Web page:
By Fidelis Munyoro
GOVERNMENT has ordered illegal vendors and pirate taxis operating in the Central Business District (CBD) to move to designated sites with immediate effect.
Addressing journalists yesterday during a Joint Operations Command (JOC) briefing attended by representatives of the Zimbabwe Republic Police (ZRP), Zimbabwe Defence Forces (ZDF), Zimbabwe Prisons and Correctional Services (ZPCS), including officials from the Harare City Council (HCC) and the Environment Management Agency (EMA), Harare Metropolitan Provincial Affairs Minister Miriam Chikukwa bemoaned the deplorable state of the capital.
She said the proliferation of illegal vending sites, including illegal pick-up and drop-off points by commuter omnibuses and pirate taxis (mushika-shika) in the CBD, had resulted in serious problems such as traffic congestion and loss of lives. The minister, however, did not state measures which the city will take in the event that vendors resist the move to drive them out of the city.
“I am instructing everyone vending illegally and operating kombis and mushika-shika using undesignated routes within the CBD area to move to designated areas as stated in their letters from the Harare City Council,” said Minister Chikukwa.
The Minister urged vendors and transport operators to approach the HCC in order to be registered and allocated vending sites and operating routes, respectively. The local authority was also directed to ensure that vendors comply with the city’s by-laws.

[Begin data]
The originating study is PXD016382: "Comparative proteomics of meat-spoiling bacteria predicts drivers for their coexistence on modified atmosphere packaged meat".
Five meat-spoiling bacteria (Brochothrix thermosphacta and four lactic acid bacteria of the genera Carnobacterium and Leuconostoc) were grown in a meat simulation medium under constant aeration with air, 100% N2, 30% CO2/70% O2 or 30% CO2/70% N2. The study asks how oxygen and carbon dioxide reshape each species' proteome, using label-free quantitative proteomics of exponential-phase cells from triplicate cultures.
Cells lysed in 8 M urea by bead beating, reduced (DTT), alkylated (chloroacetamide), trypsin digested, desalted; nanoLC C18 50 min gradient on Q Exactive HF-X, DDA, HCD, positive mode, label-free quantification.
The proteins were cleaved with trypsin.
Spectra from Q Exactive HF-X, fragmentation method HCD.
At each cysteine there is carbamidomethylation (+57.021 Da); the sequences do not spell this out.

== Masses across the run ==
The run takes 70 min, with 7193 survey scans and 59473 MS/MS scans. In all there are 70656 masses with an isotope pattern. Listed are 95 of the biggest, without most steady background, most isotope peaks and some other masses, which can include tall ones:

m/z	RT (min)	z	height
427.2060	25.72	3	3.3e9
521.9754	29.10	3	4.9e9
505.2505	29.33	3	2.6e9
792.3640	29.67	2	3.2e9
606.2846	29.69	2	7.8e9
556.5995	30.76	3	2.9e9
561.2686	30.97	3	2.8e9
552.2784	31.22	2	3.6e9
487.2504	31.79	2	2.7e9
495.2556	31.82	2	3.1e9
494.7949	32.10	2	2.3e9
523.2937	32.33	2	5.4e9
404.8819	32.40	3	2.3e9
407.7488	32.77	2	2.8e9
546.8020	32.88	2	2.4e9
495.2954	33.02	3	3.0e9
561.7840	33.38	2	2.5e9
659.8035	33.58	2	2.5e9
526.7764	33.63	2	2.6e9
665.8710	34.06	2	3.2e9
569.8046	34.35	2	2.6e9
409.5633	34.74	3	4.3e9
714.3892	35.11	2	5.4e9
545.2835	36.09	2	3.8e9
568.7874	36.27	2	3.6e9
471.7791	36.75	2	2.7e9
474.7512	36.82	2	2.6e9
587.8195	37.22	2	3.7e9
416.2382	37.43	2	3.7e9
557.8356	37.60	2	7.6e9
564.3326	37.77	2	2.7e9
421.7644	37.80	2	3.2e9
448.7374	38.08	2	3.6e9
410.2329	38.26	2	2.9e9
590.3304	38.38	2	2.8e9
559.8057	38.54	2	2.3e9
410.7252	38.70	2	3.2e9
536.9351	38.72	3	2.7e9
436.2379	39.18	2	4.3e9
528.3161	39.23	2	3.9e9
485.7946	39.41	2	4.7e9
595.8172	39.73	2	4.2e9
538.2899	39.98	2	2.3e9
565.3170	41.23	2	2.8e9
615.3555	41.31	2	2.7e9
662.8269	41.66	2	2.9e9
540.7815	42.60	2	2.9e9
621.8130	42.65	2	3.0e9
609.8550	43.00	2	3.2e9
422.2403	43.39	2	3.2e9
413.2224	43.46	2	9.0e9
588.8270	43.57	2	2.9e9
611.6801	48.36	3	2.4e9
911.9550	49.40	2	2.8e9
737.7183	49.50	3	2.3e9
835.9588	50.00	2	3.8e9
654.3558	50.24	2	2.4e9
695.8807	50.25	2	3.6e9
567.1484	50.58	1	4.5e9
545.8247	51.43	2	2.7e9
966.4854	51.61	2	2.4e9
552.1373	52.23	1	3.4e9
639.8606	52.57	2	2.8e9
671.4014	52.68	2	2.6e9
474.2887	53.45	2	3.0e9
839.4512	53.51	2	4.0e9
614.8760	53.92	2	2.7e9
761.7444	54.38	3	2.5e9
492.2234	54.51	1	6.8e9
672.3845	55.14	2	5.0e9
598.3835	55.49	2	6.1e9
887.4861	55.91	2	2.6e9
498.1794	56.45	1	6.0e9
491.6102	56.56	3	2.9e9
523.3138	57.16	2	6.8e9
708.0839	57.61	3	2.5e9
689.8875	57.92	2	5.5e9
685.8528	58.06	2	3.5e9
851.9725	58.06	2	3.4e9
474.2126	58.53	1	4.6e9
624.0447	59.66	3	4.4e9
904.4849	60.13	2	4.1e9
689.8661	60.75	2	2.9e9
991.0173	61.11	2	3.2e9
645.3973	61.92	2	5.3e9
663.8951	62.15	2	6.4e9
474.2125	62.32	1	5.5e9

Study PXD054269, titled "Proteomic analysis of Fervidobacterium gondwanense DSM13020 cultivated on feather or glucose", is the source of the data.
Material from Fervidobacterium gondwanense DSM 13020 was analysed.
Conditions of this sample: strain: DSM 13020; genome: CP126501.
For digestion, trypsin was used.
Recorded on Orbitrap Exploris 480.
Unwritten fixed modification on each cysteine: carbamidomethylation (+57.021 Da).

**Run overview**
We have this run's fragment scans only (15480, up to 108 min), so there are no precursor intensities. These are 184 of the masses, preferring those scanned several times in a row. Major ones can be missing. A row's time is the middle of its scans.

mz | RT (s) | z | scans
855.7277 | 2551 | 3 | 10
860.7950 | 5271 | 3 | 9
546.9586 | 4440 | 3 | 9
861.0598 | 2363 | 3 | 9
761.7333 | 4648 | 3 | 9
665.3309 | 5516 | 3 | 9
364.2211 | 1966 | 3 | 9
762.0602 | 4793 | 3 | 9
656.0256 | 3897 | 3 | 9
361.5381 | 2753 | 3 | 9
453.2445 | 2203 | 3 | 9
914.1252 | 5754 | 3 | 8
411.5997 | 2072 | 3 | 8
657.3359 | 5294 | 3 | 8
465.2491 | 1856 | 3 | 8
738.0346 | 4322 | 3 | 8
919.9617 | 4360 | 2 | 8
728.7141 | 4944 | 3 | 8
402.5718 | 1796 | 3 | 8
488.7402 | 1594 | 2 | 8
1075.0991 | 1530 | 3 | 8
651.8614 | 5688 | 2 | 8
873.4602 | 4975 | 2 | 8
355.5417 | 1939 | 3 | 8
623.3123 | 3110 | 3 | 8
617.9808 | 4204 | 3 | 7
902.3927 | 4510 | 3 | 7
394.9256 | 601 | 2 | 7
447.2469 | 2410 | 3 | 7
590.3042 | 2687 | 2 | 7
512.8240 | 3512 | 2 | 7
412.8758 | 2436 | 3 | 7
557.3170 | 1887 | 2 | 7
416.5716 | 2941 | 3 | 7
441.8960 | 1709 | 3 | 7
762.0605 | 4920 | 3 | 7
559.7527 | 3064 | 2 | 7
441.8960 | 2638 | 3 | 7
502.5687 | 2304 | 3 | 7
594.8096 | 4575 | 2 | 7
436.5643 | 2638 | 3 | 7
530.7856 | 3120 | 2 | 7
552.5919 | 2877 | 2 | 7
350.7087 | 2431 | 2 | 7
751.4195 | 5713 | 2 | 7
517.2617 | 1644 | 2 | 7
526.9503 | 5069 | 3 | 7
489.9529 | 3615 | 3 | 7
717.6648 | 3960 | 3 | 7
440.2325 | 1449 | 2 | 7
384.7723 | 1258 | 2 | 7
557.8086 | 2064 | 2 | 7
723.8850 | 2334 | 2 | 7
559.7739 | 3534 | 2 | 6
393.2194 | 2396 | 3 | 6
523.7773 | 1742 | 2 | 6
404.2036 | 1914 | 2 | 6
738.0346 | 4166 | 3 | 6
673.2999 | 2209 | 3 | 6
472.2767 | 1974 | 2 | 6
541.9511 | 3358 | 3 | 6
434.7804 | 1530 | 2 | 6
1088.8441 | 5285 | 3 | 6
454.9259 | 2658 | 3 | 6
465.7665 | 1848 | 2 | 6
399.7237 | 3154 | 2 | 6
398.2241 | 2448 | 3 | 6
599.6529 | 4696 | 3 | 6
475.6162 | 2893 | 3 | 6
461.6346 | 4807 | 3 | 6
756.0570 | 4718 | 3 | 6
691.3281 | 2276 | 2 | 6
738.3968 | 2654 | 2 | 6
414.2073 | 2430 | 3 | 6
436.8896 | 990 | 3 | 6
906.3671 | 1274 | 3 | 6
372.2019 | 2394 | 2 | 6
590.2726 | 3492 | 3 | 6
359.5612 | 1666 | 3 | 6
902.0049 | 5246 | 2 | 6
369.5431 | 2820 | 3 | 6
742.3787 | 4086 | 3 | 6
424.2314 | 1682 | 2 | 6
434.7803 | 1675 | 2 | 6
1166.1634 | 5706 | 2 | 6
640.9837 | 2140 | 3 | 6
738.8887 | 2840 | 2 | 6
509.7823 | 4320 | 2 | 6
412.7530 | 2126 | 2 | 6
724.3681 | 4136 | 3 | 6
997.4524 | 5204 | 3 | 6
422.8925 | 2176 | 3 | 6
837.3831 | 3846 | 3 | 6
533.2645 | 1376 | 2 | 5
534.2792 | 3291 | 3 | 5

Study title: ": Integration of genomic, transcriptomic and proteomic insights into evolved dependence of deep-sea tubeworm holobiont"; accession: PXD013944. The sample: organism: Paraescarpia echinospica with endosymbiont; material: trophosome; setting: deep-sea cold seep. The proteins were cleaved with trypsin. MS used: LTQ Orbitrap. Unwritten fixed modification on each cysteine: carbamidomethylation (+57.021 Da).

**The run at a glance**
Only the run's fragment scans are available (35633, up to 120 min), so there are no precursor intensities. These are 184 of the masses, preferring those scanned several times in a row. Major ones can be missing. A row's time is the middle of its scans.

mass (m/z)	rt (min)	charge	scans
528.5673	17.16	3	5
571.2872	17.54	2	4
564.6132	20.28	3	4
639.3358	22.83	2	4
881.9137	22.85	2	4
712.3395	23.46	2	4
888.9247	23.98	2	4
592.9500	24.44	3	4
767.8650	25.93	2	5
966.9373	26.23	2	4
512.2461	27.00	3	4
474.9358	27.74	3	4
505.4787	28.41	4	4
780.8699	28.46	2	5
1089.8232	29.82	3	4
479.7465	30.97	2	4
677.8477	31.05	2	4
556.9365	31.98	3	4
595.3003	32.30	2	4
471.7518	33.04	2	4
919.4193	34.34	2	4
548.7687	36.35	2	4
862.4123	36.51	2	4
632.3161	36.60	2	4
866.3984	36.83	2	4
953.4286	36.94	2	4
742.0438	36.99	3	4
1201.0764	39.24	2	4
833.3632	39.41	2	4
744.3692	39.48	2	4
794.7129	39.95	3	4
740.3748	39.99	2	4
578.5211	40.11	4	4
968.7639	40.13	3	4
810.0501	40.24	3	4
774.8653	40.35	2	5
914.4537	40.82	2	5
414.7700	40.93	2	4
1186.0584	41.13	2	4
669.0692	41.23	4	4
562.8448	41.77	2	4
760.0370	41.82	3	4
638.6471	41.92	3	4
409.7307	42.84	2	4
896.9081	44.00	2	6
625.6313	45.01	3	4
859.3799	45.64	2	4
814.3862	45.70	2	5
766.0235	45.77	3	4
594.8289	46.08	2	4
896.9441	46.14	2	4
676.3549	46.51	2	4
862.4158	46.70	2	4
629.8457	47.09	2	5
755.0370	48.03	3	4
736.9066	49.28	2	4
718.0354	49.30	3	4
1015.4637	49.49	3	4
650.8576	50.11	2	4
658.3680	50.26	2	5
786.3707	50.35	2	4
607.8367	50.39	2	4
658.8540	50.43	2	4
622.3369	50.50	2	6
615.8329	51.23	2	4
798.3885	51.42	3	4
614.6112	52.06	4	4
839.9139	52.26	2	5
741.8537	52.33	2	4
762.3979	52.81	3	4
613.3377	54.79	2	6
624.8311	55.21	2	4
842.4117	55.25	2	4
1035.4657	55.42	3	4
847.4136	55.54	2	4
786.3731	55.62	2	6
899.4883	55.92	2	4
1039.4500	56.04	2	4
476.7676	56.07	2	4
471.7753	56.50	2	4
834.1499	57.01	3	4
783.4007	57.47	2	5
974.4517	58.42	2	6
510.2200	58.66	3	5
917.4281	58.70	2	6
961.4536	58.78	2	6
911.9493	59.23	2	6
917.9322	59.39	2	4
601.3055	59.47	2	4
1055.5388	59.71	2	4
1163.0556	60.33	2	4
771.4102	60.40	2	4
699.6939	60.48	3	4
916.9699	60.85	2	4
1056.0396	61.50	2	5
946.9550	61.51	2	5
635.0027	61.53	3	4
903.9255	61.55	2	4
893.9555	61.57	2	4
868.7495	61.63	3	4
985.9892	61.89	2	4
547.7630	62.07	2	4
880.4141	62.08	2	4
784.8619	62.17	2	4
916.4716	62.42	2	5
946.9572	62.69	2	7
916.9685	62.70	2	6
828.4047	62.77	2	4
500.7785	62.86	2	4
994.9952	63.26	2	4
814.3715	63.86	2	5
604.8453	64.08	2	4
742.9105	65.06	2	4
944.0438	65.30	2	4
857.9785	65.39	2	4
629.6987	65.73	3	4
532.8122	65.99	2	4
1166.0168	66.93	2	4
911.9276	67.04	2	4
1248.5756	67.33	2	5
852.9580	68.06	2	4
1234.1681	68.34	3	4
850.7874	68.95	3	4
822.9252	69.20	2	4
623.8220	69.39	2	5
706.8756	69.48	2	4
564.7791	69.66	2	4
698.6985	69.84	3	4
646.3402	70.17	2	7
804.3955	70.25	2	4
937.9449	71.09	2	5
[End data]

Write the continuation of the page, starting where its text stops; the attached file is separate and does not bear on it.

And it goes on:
“In addition, kombis should comply with the law and use designated routes and pick-up points,” she said.
“They should, with immediate effect, stop plying undesignated routes and pick-up points in order to decongest the CBD.” Minister Chikukwa said council had since established designated sites outside the CBD for inter-city and rural termini.
These include Corner Dieppe and Seke roads; Corner Simon Mazorodze and Chitungwiza Road; Corner Rottenrow and Coventry roads; Golden Quarry road site near National Sports Stadium; and Robert Mugabe road terminus opposite Rhodesville Police Station.
HCC health director Dr Prosper Chonzi noted that it was important to prevent the city from decaying to the 2008 level, which spawned diseases such as Cholera.
“The situation obtaining now is a clear example of a fall in environmental standards, we do not want a repeat of that. Our thrust as City of Harare is that we trade in an environment where everybody enjoys the benefit of being in Harare. So those allocated vending sites should move to the designated areas and do their business there.
He urged all unregistered vendors to approach their offices, saying registration was still in progress. Dr Chonzi said over 3 800 vendors have been registered in the past two days.
“We also want to reiterate that council by-laws do not allow push-carts in the city and cooking business, which has mushroomed all over. This interferes with the free flow of traffic.”
Dr Chonzi said most vendors were keeping their wares and dumping rubbish in storm drains, thereby choking the city’s reticulation system. This, he said, results in potentially fatal flash floods when the rainy season begins. Harare Metropolitan EMA manager Mr Benson Basera said the clean-up exercise was timely considering that the rains were now imminent.
“We appreciate what the council has done. It is a development in the right direction. We want to abate pollution by all means,”said Mr Bhasera.
The move to remove illegal vendors from the streets follows President Mugabe’s call to restore sanity in the capital city. Addressing members of the Zanu-PF Youth League National Assembly from the country’s 10 provinces at the party’s headquarters in Harare last week, President Mugabe said the capital city must be the smartest of all the country’s towns. The Herald